10 Post-Socialist Hungarian Films You Must See


After the collapse of socialism in Hungary in 1989, some extremely strange movies were made that seemed to anticipate the future. None of the films produced around this time seemed to be about liberation and hope. They mirrored the dirty, run-down, dodgy Hungarian reality that has entrenched itself even after joining the European Union. They all share the message of, “Be careful, guys. Nothing will be good here by itself. It will only happen if you sort yourselves out.” Well, we haven’t.

Evidently, with Viktor Orbán now in charge of the country, we just didn’t watch enough Hungarian movies. We must have just wasted the 90’s away watching things like Jean-Claude Van Damme’s The Quest to an incredible mind-numbing effect. However, all is not lost just yet. We can still find many of these underrated classics and understand that many film directors realized the collapse of the Soviet occupation did not promise certain freedom but an uncertain future. Maybe through them, we can understand where we lost the plot. I encourage you to go out and find these film. Note: This is not a definitive ranking. The list is purely composed in order of release dates.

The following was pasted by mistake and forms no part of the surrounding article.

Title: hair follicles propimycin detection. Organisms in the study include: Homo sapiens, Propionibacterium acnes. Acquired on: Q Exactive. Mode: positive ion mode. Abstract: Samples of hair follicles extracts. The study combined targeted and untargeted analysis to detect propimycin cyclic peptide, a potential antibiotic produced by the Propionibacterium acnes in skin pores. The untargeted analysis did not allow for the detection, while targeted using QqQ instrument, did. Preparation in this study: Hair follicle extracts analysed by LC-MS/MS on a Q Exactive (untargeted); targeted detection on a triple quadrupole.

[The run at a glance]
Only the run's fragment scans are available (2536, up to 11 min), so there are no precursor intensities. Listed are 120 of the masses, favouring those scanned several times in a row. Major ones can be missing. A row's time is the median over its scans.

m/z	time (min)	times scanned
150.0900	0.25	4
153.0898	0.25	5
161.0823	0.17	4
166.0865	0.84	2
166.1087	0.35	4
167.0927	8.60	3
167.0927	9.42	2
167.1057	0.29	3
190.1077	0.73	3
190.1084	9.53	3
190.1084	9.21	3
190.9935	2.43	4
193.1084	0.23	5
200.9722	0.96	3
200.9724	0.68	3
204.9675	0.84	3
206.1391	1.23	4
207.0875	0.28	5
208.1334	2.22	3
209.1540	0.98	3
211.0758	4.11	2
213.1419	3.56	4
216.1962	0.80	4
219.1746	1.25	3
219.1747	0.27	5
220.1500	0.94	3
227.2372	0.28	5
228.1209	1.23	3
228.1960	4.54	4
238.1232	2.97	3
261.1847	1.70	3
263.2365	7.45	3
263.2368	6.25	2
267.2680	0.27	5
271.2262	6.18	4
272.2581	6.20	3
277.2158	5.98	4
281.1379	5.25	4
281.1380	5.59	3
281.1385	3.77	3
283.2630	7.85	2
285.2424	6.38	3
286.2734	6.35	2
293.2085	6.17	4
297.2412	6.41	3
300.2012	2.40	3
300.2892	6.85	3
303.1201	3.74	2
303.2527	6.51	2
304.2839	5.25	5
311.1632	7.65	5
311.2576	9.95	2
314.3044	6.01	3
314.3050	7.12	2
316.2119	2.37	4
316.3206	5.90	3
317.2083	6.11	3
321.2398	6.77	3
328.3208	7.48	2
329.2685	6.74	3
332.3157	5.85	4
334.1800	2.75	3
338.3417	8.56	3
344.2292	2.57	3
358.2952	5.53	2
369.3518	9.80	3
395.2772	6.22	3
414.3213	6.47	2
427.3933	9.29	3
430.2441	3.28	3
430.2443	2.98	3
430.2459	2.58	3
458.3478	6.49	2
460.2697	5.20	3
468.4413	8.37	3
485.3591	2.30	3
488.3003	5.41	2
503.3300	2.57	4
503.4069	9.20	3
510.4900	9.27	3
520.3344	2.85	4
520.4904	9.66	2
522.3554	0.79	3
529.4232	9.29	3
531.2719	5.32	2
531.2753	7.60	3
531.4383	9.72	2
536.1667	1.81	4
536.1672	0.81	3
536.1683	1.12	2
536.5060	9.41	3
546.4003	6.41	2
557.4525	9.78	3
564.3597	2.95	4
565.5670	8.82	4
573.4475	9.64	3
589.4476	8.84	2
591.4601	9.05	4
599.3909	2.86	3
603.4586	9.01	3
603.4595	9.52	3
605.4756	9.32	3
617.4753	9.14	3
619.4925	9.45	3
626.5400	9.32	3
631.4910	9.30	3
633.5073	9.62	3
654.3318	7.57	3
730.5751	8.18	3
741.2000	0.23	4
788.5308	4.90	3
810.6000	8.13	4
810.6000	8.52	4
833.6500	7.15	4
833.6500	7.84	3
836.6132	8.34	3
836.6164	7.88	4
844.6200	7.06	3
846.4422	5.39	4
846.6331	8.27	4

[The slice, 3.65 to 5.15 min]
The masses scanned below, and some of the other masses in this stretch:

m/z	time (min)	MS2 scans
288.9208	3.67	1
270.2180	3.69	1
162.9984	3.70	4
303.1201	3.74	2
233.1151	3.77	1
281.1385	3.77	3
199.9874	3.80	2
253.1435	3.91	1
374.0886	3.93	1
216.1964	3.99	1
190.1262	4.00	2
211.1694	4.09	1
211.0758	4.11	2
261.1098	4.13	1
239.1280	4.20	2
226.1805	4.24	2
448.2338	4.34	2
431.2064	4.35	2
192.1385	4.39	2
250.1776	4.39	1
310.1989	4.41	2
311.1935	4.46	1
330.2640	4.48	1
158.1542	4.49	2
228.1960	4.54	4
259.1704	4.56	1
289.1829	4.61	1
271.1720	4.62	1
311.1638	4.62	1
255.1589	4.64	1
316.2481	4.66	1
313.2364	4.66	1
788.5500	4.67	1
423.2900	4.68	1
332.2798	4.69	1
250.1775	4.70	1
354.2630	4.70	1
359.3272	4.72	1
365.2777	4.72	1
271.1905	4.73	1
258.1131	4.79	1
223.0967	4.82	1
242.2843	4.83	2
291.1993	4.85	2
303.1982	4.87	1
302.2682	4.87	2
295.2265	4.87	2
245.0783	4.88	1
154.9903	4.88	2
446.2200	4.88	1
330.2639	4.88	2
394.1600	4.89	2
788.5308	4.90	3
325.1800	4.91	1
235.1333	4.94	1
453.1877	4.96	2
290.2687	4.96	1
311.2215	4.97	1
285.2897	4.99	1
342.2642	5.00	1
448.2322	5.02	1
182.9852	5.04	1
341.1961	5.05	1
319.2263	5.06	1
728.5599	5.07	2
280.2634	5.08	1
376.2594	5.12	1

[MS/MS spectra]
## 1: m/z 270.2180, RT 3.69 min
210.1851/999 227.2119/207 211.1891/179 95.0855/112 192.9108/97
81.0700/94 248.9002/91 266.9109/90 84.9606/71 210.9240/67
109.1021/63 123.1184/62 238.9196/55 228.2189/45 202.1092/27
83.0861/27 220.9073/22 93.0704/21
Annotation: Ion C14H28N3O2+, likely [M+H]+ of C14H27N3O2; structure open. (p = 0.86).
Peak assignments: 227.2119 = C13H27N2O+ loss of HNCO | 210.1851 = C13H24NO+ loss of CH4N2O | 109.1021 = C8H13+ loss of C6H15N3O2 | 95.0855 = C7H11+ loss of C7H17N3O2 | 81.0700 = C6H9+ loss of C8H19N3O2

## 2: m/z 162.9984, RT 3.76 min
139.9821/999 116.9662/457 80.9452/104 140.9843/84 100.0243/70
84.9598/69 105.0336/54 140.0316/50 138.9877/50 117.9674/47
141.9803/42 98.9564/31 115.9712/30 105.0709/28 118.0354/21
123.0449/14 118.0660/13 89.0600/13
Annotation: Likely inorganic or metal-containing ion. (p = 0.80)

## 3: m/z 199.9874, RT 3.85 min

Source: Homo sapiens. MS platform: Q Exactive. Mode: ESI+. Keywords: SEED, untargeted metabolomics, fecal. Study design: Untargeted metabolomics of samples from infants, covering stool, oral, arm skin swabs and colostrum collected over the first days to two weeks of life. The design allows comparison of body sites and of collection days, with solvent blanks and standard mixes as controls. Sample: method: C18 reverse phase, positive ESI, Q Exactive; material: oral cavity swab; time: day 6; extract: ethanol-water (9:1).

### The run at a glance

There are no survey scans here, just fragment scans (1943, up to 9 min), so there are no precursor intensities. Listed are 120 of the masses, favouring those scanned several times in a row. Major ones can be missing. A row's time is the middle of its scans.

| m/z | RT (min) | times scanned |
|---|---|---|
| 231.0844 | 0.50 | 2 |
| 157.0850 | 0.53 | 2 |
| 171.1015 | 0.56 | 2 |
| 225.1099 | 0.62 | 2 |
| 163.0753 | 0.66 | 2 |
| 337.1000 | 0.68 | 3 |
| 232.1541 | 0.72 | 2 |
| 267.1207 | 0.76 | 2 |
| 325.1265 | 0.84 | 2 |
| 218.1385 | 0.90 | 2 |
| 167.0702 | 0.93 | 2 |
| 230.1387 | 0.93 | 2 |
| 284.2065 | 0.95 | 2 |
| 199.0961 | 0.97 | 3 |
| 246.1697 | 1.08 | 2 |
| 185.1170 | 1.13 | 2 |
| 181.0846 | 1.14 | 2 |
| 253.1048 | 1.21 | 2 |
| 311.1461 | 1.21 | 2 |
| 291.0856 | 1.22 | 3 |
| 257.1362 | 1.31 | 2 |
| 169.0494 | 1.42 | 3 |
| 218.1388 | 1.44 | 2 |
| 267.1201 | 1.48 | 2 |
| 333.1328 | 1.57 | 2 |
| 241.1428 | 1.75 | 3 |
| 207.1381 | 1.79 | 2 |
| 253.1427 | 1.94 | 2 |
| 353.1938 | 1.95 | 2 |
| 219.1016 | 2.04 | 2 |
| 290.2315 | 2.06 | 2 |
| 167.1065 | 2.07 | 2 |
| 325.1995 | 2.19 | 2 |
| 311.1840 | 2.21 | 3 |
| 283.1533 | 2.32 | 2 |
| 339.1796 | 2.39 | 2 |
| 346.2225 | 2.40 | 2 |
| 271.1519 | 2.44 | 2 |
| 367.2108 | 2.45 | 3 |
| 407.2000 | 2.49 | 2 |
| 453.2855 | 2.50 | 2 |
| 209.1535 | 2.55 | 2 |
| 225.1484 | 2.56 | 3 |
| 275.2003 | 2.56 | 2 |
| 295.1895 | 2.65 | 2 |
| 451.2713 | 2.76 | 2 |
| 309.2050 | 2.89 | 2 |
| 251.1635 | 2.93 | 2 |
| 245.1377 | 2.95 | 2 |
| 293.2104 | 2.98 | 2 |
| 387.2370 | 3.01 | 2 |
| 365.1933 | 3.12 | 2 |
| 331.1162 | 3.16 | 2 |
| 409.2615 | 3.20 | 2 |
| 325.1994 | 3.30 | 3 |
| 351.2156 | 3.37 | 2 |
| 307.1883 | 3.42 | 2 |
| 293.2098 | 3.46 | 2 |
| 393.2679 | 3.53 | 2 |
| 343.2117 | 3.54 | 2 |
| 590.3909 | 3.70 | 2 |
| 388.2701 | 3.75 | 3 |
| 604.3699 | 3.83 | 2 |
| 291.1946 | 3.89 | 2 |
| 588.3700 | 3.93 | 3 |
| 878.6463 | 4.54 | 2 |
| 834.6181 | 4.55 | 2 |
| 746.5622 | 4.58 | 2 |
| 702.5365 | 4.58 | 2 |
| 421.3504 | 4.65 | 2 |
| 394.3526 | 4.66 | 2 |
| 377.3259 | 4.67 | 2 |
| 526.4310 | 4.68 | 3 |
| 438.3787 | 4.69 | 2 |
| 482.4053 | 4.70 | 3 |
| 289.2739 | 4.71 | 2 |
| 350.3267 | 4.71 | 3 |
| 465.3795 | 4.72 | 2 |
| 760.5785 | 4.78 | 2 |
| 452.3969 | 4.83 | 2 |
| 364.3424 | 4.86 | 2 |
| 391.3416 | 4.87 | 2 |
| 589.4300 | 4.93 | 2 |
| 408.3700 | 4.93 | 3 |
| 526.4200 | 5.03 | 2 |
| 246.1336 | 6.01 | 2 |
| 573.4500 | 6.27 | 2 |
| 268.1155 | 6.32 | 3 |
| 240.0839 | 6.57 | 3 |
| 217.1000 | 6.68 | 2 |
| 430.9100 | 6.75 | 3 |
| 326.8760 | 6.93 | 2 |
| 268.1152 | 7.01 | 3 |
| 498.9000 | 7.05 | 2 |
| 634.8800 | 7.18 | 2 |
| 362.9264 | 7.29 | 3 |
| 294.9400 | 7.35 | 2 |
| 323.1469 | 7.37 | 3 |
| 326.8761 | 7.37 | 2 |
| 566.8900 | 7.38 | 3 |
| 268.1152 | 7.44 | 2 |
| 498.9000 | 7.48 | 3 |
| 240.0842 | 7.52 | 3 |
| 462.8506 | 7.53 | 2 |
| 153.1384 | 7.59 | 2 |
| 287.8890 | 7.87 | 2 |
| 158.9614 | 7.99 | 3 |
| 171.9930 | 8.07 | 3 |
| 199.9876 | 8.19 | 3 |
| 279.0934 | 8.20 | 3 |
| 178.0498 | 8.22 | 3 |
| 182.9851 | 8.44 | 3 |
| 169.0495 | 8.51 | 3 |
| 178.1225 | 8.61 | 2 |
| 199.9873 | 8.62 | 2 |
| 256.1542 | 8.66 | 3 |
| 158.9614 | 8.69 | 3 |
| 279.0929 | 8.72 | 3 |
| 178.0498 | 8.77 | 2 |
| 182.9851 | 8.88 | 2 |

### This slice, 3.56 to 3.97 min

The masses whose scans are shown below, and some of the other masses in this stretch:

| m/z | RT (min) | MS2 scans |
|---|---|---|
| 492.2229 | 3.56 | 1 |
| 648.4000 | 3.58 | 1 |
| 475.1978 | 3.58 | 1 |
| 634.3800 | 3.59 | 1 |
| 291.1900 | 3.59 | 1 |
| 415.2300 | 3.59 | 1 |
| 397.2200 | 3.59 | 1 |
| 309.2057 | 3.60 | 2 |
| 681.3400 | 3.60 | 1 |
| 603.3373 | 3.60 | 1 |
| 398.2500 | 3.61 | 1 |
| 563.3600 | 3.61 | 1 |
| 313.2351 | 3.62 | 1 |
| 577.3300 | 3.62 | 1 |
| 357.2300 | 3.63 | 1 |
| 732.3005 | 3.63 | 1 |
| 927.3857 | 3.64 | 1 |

My 20th Century (1989)

This must be one of the most important feminist movies hailing from the entire region. A stunningly ironic, bright tale of the 20th century in which a man is seeking completeness and perfection in a self-destructive way.

The film is set in a chaotic confusion of polarity, false appearances, and scientific truths, it deals with so-called ‘double individuals’, since the main characters are twins whose identities get lost in a metaphorical mirrored, labyrinth scene.

Roncsfilm (1992)

This cult satire takes place in 1989 in Budapest’s most marginalized neighbourhood, District 8. The legendary Gólya Pub, which still exists, is always full of lovely deadbeats, cheaters and alcoholics, who are causing trouble, boozing, playing cards, beating each other up a bit, and generally doing things that make little sense on the face of it.

This is a sociographic portrait of loveable low-life characters. The title means Junk Movie because the script has been damaged; the storyline is often interrupted by crappy TV commercials, sound effects, and visuals, which makes it lose its initial, or intended, meaning.